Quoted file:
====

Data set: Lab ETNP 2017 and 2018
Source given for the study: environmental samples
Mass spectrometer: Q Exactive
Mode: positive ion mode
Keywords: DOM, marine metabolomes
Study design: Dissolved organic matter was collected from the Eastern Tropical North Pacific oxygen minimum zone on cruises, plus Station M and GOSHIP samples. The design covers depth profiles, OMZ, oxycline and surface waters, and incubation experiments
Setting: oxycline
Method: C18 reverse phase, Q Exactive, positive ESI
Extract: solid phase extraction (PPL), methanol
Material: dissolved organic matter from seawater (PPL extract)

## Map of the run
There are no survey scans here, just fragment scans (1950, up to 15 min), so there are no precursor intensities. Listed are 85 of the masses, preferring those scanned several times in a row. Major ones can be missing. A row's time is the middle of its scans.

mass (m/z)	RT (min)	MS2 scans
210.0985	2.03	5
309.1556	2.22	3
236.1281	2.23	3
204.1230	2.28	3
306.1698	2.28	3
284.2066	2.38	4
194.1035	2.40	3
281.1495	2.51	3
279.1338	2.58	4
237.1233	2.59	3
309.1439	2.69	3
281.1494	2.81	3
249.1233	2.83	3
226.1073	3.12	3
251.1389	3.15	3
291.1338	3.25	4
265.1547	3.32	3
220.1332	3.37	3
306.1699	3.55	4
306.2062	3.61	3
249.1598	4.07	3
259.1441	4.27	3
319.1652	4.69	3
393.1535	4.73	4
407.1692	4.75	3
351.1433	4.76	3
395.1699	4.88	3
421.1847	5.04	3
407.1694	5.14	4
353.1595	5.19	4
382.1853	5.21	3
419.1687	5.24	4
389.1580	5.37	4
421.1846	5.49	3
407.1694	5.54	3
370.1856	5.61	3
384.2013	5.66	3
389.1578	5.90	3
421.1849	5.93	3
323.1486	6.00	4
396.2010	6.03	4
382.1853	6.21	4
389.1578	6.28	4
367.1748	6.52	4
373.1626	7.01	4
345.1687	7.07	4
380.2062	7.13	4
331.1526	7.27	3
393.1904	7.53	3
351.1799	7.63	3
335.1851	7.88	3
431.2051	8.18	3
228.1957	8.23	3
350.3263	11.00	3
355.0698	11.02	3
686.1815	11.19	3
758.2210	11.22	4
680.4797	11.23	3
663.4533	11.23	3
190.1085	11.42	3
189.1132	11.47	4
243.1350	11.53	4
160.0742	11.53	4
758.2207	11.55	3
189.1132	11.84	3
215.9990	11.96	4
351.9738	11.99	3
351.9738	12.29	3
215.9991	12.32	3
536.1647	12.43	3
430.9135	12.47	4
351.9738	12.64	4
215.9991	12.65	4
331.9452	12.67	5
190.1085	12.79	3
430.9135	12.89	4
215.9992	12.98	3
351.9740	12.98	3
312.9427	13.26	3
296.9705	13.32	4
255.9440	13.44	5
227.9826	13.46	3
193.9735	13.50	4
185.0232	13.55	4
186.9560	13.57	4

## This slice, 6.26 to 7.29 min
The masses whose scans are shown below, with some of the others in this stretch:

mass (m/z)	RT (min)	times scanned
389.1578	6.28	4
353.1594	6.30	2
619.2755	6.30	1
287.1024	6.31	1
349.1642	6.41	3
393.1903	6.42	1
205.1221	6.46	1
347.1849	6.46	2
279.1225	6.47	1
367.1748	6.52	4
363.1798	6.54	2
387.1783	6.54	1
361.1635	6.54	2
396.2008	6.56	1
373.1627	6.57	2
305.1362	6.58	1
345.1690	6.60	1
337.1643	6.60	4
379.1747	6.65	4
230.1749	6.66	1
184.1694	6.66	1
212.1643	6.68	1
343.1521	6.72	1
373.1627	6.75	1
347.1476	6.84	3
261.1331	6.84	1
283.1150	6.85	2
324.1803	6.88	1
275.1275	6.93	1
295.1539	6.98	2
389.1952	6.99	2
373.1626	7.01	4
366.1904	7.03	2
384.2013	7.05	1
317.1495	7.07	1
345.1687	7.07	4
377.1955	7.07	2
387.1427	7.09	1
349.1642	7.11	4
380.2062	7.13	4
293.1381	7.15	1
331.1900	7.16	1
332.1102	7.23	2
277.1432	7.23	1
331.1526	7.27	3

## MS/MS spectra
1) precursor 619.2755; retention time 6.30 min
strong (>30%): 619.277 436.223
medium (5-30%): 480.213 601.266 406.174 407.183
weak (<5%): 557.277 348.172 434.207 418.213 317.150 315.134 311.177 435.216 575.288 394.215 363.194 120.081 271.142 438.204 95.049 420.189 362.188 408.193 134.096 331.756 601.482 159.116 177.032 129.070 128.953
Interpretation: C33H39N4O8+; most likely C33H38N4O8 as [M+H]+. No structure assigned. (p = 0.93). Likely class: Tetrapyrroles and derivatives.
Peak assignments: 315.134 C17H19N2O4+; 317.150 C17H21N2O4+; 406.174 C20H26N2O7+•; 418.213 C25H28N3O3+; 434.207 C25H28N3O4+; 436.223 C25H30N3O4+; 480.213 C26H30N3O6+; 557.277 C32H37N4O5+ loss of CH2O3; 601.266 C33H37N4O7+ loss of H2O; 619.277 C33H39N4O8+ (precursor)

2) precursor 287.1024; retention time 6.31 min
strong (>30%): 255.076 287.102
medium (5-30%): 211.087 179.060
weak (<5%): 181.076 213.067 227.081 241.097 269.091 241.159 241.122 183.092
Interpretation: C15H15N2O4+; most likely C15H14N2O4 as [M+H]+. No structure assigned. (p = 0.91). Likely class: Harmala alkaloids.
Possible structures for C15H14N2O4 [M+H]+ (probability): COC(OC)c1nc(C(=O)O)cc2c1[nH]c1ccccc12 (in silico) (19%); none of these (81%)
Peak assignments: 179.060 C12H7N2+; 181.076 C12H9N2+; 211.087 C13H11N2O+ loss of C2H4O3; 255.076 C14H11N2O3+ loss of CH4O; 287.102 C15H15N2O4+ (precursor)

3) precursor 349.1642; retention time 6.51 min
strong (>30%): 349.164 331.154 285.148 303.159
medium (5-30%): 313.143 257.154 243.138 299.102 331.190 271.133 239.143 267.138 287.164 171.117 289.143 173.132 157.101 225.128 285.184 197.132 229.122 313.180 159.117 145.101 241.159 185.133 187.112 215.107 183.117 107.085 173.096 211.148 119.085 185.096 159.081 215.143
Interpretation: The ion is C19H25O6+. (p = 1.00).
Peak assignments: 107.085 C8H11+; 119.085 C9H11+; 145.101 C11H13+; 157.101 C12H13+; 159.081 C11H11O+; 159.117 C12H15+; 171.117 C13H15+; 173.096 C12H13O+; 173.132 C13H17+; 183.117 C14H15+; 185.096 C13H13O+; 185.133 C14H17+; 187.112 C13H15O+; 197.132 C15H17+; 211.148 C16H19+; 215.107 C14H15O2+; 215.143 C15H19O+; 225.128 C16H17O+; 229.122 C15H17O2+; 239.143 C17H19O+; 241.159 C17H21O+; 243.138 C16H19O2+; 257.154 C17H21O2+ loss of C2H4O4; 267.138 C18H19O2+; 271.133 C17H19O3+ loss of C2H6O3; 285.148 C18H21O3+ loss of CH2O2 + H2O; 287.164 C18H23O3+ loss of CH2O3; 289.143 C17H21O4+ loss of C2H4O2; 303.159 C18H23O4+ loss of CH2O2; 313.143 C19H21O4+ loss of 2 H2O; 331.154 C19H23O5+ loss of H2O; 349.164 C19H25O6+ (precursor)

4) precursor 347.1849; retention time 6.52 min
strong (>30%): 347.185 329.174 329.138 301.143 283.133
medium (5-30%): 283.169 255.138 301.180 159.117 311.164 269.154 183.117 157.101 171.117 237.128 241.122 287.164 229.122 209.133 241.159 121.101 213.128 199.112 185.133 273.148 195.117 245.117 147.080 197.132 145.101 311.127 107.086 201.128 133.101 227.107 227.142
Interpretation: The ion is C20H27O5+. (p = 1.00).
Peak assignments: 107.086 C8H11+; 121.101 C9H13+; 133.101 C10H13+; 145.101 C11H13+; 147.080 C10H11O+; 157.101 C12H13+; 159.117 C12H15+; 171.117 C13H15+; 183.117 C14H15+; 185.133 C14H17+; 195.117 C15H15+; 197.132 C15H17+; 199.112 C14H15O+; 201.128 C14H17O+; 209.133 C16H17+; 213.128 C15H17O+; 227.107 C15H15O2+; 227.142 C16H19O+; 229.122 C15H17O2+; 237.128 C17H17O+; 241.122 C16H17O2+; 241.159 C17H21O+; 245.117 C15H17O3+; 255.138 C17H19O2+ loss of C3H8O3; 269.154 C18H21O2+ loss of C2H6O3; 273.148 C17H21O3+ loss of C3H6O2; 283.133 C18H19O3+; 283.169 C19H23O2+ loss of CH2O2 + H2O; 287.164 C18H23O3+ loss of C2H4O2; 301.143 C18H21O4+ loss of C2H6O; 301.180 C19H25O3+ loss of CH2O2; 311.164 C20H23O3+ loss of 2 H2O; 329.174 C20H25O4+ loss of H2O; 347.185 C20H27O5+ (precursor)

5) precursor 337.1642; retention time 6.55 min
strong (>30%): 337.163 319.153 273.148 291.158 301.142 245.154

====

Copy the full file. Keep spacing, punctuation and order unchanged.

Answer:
Data set: Lab ETNP 2017 and 2018
Source given for the study: environmental samples
Mass spectrometer: Q Exactive
Mode: positive ion mode
Keywords: DOM, marine metabolomes
Study design: Dissolved organic matter was collected from the Eastern Tropical North Pacific oxygen minimum zone on cruises, plus Station M and GOSHIP samples. The design covers depth profiles, OMZ, oxycline and surface waters, and incubation experiments
Setting: oxycline
Method: C18 reverse phase, Q Exactive, positive ESI
Extract: solid phase extraction (PPL), methanol
Material: dissolved organic matter from seawater (PPL extract)

## Map of the run
There are no survey scans here, just fragment scans (1950, up to 15 min), so there are no precursor intensities. Listed are 85 of the masses, preferring those scanned several times in a row. Major ones can be missing. A row's time is the middle of its scans.

mass (m/z)	RT (min)	MS2 scans
210.0985	2.03	5
309.1556	2.22	3
236.1281	2.23	3
204.1230	2.28	3
306.1698	2.28	3
284.2066	2.38	4
194.1035	2.40	3
281.1495	2.51	3
279.1338	2.58	4
237.1233	2.59	3
309.1439	2.69	3
281.1494	2.81	3
249.1233	2.83	3
226.1073	3.12	3
251.1389	3.15	3
291.1338	3.25	4
265.1547	3.32	3
220.1332	3.37	3
306.1699	3.55	4
306.2062	3.61	3
249.1598	4.07	3
259.1441	4.27	3
319.1652	4.69	3
393.1535	4.73	4
407.1692	4.75	3
351.1433	4.76	3
395.1699	4.88	3
421.1847	5.04	3
407.1694	5.14	4
353.1595	5.19	4
382.1853	5.21	3
419.1687	5.24	4
389.1580	5.37	4
421.1846	5.49	3
407.1694	5.54	3
370.1856	5.61	3
384.2013	5.66	3
389.1578	5.90	3
421.1849	5.93	3
323.1486	6.00	4
396.2010	6.03	4
382.1853	6.21	4
389.1578	6.28	4
367.1748	6.52	4
373.1626	7.01	4
345.1687	7.07	4
380.2062	7.13	4
331.1526	7.27	3
393.1904	7.53	3
351.1799	7.63	3
335.1851	7.88	3
431.2051	8.18	3
228.1957	8.23	3
350.3263	11.00	3
355.0698	11.02	3
686.1815	11.19	3
758.2210	11.22	4
680.4797	11.23	3
663.4533	11.23	3
190.1085	11.42	3
189.1132	11.47	4
243.1350	11.53	4
160.0742	11.53	4
758.2207	11.55	3
189.1132	11.84	3
215.9990	11.96	4
351.9738	11.99	3
351.9738	12.29	3
215.9991	12.32	3
536.1647	12.43	3
430.9135	12.47	4
351.9738	12.64	4
215.9991	12.65	4
331.9452	12.67	5
190.1085	12.79	3
430.9135	12.89	4
215.9992	12.98	3
351.9740	12.98	3
312.9427	13.26	3
296.9705	13.32	4
255.9440	13.44	5
227.9826	13.46	3
193.9735	13.50	4
185.0232	13.55	4
186.9560	13.57	4

## This slice, 6.26 to 7.29 min
The masses whose scans are shown below, with some of the others in this stretch:

mass (m/z)	RT (min)	times scanned
389.1578	6.28	4
353.1594	6.30	2
619.2755	6.30	1
287.1024	6.31	1
349.1642	6.41	3
393.1903	6.42	1
205.1221	6.46	1
347.1849	6.46	2
279.1225	6.47	1
367.1748	6.52	4
363.1798	6.54	2
387.1783	6.54	1
361.1635	6.54	2
396.2008	6.56	1
373.1627	6.57	2
305.1362	6.58	1
345.1690	6.60	1
337.1643	6.60	4
379.1747	6.65	4
230.1749	6.66	1
184.1694	6.66	1
212.1643	6.68	1
343.1521	6.72	1
373.1627	6.75	1
347.1476	6.84	3
261.1331	6.84	1
283.1150	6.85	2
324.1803	6.88	1
275.1275	6.93	1
295.1539	6.98	2
389.1952	6.99	2
373.1626	7.01	4
366.1904	7.03	2
384.2013	7.05	1
317.1495	7.07	1
345.1687	7.07	4
377.1955	7.07	2
387.1427	7.09	1
349.1642	7.11	4
380.2062	7.13	4
293.1381	7.15	1
331.1900	7.16	1
332.1102	7.23	2
277.1432	7.23	1
331.1526	7.27	3

## MS/MS spectra
1) precursor 619.2755; retention time 6.30 min
strong (>30%): 619.277 436.223
medium (5-30%): 480.213 601.266 406.174 407.183
weak (<5%): 557.277 348.172 434.207 418.213 317.150 315.134 311.177 435.216 575.288 394.215 363.194 120.081 271.142 438.204 95.049 420.189 362.188 408.193 134.096 331.756 601.482 159.116 177.032 129.070 128.953
Interpretation: C33H39N4O8+; most likely C33H38N4O8 as [M+H]+. No structure assigned. (p = 0.93). Likely class: Tetrapyrroles and derivatives.
Peak assignments: 315.134 C17H19N2O4+; 317.150 C17H21N2O4+; 406.174 C20H26N2O7+•; 418.213 C25H28N3O3+; 434.207 C25H28N3O4+; 436.223 C25H30N3O4+; 480.213 C26H30N3O6+; 557.277 C32H37N4O5+ loss of CH2O3; 601.266 C33H37N4O7+ loss of H2O; 619.277 C33H39N4O8+ (precursor)

2) precursor 287.1024; retention time 6.31 min
strong (>30%): 255.076 287.102
medium (5-30%): 211.087 179.060
weak (<5%): 181.076 213.067 227.081 241.097 269.091 241.159 241.122 183.092
Interpretation: C15H15N2O4+; most likely C15H14N2O4 as [M+H]+. No structure assigned. (p = 0.91). Likely class: Harmala alkaloids.
Possible structures for C15H14N2O4 [M+H]+ (probability): COC(OC)c1nc(C(=O)O)cc2c1[nH]c1ccccc12 (in silico) (19%); none of these (81%)
Peak assignments: 179.060 C12H7N2+; 181.076 C12H9N2+; 211.087 C13H11N2O+ loss of C2H4O3; 255.076 C14H11N2O3+ loss of CH4O; 287.102 C15H15N2O4+ (precursor)

3) precursor 349.1642; retention time 6.51 min
strong (>30%): 349.164 331.154 285.148 303.159
medium (5-30%): 313.143 257.154 243.138 299.102 331.190 271.133 239.143 267.138 287.164 171.117 289.143 173.132 157.101 225.128 285.184 197.132 229.122 313.180 159.117 145.101 241.159 185.133 187.112 215.107 183.117 107.085 173.096 211.148 119.085 185.096 159.081 215.143
Interpretation: The ion is C19H25O6+. (p = 1.00).
Peak assignments: 107.085 C8H11+; 119.085 C9H11+; 145.101 C11H13+; 157.101 C12H13+; 159.081 C11H11O+; 159.117 C12H15+; 171.117 C13H15+; 173.096 C12H13O+; 173.132 C13H17+; 183.117 C14H15+; 185.096 C13H13O+; 185.133 C14H17+; 187.112 C13H15O+; 197.132 C15H17+; 211.148 C16H19+; 215.107 C14H15O2+; 215.143 C15H19O+; 225.128 C16H17O+; 229.122 C15H17O2+; 239.143 C17H19O+; 241.159 C17H21O+; 243.138 C16H19O2+; 257.154 C17H21O2+ loss of C2H4O4; 267.138 C18H19O2+; 271.133 C17H19O3+ loss of C2H6O3; 285.148 C18H21O3+ loss of CH2O2 + H2O; 287.164 C18H23O3+ loss of CH2O3; 289.143 C17H21O4+ loss of C2H4O2; 303.159 C18H23O4+ loss of CH2O2; 313.143 C19H21O4+ loss of 2 H2O; 331.154 C19H23O5+ loss of H2O; 349.164 C19H25O6+ (precursor)

4) precursor 347.1849; retention time 6.52 min
strong (>30%): 347.185 329.174 329.138 301.143 283.133
medium (5-30%): 283.169 255.138 301.180 159.117 311.164 269.154 183.117 157.101 171.117 237.128 241.122 287.164 229.122 209.133 241.159 121.101 213.128 199.112 185.133 273.148 195.117 245.117 147.080 197.132 145.101 311.127 107.086 201.128 133.101 227.107 227.142
Interpretation: The ion is C20H27O5+. (p = 1.00).
Peak assignments: 107.086 C8H11+; 121.101 C9H13+; 133.101 C10H13+; 145.101 C11H13+; 147.080 C10H11O+; 157.101 C12H13+; 159.117 C12H15+; 171.117 C13H15+; 183.117 C14H15+; 185.133 C14H17+; 195.117 C15H15+; 197.132 C15H17+; 199.112 C14H15O+; 201.128 C14H17O+; 209.133 C16H17+; 213.128 C15H17O+; 227.107 C15H15O2+; 227.142 C16H19O+; 229.122 C15H17O2+; 237.128 C17H17O+; 241.122 C16H17O2+; 241.159 C17H21O+; 245.117 C15H17O3+; 255.138 C17H19O2+ loss of C3H8O3; 269.154 C18H21O2+ loss of C2H6O3; 273.148 C17H21O3+ loss of C3H6O2; 283.133 C18H19O3+; 283.169 C19H23O2+ loss of CH2O2 + H2O; 287.164 C18H23O3+ loss of C2H4O2; 301.143 C18H21O4+ loss of C2H6O; 301.180 C19H25O3+ loss of CH2O2; 311.164 C20H23O3+ loss of 2 H2O; 329.174 C20H25O4+ loss of H2O; 347.185 C20H27O5+ (precursor)

5) precursor 337.1642; retention time 6.55 min
strong (>30%): 337.163 319.153 273.148 291.158 301.142 245.154